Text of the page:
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"A Word on Marxism"

 It is not an exaggeration to state that to-day "Marxism” is becoming almost a household word. Unfortunately this does not mean that over the wide world millions of people have become thoroughly acquainted with the fundamentals of Marxian doctrines. Rather does it signify that the word “Marxist” has become the modern equivalent of “heretic” or “turk.” In other words, when a man is to-day called a “Marxist” people are usually expressing strong disapproval, although they may have little or no idea of the real meaning of the word they are using. As members of the working class concerned with the crying social evils of the modem world we cannot afford such loose thinking. We do not brand or abuse our political opponents; but are concerned rather with a thorough examination of their point of view. We do not reject or accept their statements out of hand.

Editorial: Sickness in Society

Capitalism is a sick society, and within its framework, man suffers. Capitalism is alien to man’s interests. It denies him all that is potentially best in humanity. It is a disease from which there is no recovery short of the reorganisation of society.

Socialists generalise about the way in which society is class divided about private properly. This is not a remote economic abstraction; it is the day to day reality which bestows existence on most people as an ungratifying burden of personal struggle. To the individual worker, life is an endless battle for fragmented survival. There is the electricity bill, the food bill, the clothes bill, the rent or the mortgage, the holiday fund, the minor crisis brought about by some unexpected item of expense. To establish a home, to have children, the worker tightens the knots of a personal economic straight-jacket. He consolidates the conditions of his own exploitation and his dependence on wages or salary.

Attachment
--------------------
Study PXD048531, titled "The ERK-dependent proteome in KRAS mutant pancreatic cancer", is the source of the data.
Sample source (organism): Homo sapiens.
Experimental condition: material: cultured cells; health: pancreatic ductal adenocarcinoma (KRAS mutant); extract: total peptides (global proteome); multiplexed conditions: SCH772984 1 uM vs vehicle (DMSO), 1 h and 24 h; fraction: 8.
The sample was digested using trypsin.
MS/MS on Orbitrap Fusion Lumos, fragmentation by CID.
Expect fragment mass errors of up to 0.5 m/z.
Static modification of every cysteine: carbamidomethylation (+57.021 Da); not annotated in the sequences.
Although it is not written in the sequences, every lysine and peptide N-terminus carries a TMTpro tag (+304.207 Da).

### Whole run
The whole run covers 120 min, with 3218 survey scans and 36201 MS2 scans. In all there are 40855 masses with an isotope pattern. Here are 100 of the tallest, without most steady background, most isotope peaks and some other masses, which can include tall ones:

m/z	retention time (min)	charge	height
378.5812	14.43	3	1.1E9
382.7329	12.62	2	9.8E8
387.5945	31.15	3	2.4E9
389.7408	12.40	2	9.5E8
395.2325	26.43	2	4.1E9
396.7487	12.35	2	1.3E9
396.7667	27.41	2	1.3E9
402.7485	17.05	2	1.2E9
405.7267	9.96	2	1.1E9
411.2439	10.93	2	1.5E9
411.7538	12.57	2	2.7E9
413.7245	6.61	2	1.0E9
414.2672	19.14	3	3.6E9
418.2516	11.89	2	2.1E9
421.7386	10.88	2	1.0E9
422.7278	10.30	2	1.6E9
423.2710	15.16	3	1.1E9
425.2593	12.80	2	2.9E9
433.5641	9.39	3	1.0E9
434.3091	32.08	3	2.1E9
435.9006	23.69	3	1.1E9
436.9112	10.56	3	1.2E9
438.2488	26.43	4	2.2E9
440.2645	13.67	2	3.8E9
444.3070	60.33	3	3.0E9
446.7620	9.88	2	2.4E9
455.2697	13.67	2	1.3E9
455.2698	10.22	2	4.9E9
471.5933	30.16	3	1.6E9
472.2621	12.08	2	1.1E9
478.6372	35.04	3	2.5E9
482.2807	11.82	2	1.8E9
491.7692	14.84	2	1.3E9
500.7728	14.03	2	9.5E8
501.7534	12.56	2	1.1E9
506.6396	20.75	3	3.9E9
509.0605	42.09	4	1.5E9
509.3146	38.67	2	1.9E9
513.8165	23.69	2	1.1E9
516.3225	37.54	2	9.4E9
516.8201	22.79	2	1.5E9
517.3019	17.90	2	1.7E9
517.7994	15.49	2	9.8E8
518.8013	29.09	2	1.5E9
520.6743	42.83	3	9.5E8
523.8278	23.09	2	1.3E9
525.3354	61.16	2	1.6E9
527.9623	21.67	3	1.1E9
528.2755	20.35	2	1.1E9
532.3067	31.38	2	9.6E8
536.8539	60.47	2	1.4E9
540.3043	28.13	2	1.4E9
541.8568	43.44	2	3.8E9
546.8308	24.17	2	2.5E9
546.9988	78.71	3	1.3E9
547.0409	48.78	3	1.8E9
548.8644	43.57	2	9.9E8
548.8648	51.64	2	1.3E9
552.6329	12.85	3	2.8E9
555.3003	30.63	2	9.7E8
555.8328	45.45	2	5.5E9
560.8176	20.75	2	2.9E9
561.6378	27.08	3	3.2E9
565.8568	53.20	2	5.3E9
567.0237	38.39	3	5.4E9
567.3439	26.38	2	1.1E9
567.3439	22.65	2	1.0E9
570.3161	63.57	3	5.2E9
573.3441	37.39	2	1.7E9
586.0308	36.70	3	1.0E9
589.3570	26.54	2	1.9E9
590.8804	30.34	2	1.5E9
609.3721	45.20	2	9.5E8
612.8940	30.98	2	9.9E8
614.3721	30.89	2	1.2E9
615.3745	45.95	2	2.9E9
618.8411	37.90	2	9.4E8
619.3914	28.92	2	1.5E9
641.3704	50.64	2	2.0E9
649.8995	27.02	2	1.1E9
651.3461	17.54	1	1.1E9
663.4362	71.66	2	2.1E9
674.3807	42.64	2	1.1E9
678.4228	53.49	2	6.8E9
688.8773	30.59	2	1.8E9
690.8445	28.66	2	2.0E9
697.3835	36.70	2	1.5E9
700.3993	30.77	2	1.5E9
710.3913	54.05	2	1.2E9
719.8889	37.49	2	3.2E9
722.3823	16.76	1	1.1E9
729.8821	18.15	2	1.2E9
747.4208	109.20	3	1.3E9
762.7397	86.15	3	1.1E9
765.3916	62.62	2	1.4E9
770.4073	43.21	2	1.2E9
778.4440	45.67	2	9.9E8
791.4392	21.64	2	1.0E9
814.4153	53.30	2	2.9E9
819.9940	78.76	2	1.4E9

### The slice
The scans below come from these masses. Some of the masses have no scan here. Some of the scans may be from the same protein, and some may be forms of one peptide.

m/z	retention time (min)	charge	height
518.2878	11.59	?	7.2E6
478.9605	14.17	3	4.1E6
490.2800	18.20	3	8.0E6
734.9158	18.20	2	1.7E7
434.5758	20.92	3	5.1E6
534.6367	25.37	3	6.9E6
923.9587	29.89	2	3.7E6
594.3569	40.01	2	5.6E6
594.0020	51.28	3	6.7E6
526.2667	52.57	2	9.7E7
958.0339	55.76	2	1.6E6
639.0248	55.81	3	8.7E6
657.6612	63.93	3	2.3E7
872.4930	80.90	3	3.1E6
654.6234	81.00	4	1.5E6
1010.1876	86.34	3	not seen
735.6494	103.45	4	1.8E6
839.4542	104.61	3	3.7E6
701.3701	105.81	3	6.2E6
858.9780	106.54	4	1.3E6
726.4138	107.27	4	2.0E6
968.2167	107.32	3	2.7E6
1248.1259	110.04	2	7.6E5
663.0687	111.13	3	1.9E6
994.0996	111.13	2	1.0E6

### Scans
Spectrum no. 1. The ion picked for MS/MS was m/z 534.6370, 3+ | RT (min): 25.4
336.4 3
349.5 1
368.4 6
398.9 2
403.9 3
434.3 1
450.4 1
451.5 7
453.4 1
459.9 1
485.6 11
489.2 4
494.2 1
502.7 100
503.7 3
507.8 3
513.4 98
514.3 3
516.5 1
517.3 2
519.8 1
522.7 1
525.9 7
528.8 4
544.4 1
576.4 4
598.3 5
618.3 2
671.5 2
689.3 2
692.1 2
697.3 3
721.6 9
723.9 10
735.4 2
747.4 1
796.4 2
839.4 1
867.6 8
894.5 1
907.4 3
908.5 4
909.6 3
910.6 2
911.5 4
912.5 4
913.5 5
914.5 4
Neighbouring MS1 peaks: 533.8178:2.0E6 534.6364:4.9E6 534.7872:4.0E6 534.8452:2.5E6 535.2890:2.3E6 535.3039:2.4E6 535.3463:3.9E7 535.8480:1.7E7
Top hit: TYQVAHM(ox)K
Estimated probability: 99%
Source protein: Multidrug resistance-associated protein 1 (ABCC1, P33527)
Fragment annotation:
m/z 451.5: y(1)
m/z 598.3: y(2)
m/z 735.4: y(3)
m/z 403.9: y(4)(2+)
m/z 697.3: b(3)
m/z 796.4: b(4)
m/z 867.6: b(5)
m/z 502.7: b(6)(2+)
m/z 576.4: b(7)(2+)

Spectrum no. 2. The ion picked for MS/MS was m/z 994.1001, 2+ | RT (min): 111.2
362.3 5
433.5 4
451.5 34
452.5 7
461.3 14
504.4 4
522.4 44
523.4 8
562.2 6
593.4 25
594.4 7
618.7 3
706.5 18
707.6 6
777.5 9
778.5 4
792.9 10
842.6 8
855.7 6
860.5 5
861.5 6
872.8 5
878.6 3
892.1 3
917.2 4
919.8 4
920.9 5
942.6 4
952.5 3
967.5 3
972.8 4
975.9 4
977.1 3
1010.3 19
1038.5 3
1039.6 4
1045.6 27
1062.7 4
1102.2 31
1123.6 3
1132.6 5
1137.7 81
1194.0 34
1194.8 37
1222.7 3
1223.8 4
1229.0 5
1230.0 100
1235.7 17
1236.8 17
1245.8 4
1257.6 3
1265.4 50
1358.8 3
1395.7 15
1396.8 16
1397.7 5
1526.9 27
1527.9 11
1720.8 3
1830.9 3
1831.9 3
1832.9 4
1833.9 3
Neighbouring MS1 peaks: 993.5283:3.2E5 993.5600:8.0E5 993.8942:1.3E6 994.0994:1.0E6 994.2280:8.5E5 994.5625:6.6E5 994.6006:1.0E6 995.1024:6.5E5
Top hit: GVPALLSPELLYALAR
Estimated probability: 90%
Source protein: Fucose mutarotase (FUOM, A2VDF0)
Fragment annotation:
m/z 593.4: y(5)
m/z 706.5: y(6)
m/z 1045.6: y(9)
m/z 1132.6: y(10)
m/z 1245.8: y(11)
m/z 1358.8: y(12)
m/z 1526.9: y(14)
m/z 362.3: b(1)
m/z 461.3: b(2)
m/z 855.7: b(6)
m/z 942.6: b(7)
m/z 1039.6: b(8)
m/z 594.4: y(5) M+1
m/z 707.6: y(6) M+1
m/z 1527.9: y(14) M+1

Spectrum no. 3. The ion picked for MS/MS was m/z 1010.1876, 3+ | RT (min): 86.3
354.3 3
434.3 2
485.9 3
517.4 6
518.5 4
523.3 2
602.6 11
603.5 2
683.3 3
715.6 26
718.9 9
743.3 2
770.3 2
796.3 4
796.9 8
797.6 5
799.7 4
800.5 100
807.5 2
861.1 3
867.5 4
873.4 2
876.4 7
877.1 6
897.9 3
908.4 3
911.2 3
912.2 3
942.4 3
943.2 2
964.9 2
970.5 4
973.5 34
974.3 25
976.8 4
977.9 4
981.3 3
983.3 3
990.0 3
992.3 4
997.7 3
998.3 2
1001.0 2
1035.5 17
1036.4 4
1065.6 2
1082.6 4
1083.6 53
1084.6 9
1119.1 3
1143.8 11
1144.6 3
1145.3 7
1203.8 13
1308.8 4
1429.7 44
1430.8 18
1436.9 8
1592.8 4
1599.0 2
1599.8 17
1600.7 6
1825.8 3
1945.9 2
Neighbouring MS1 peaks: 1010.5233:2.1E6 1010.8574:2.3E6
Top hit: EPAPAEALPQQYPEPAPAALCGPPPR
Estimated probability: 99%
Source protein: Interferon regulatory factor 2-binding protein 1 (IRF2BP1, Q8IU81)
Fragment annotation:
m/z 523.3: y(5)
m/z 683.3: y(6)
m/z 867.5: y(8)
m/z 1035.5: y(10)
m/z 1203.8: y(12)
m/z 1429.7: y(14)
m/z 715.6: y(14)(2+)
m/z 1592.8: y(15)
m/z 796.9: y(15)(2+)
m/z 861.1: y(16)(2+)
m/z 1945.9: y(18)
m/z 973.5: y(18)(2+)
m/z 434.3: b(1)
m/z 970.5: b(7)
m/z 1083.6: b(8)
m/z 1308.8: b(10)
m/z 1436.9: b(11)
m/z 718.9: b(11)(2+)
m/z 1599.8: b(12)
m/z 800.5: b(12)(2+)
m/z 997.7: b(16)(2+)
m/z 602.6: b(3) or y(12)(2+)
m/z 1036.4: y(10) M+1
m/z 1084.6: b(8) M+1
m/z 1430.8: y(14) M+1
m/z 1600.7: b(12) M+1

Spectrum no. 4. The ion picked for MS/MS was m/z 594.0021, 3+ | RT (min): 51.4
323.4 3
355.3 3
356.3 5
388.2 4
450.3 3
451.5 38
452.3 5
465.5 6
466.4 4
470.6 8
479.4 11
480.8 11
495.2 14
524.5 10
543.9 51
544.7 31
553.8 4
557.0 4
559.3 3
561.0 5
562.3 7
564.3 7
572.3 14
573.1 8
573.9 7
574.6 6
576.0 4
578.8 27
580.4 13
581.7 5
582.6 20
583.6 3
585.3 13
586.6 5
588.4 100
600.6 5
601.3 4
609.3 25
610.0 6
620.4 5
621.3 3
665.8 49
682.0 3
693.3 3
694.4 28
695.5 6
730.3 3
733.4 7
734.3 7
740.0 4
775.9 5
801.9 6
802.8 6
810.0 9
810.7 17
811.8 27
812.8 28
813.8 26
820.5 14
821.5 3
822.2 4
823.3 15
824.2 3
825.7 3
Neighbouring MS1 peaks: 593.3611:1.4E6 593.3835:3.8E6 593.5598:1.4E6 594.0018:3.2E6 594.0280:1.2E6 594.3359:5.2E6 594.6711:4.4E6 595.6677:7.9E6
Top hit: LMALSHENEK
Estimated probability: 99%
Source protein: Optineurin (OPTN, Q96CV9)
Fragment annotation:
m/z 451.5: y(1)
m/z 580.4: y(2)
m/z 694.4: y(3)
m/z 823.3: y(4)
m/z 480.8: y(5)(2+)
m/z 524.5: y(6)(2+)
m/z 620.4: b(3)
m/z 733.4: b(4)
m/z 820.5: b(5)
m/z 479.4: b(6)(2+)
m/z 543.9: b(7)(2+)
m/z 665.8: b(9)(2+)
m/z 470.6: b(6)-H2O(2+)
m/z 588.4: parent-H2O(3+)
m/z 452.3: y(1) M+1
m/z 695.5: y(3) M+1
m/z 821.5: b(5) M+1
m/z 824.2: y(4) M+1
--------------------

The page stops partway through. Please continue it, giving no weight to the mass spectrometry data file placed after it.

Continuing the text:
Materialism Vindicated

Looked at from two points of view—how mankind acquires knowledge and how life has evolved—there is no room for religion or the existence of a supernatural power in the development of mankind. Religion has simply been the expression of man's ignorance of, and his blind defence against, the operation of natural forces which he did not yet understand.

Idealism and Materialism in the Conception of History

By Paul Lafarge (1895)

The following extract is taken from a lecture delivered by Paul Lafargue, under the auspices of the Group of Collectivist Students of Paris, this lecture being a reply to one given by Jean Jaurès on the above-named subject. The terms Idealism and Materialism are used here to designate the “two opposite views regarding the nature of human thought, that it is to say, concerning the ultimate sources of intellectual cognition, concerning the origin of ideas”, the former designating “the doctrine of innate ideas, of ideas a priori”, and the latter “the doctrine of cognition through experience, through the senses, the doctrine of ideas a posteriori” (Heine).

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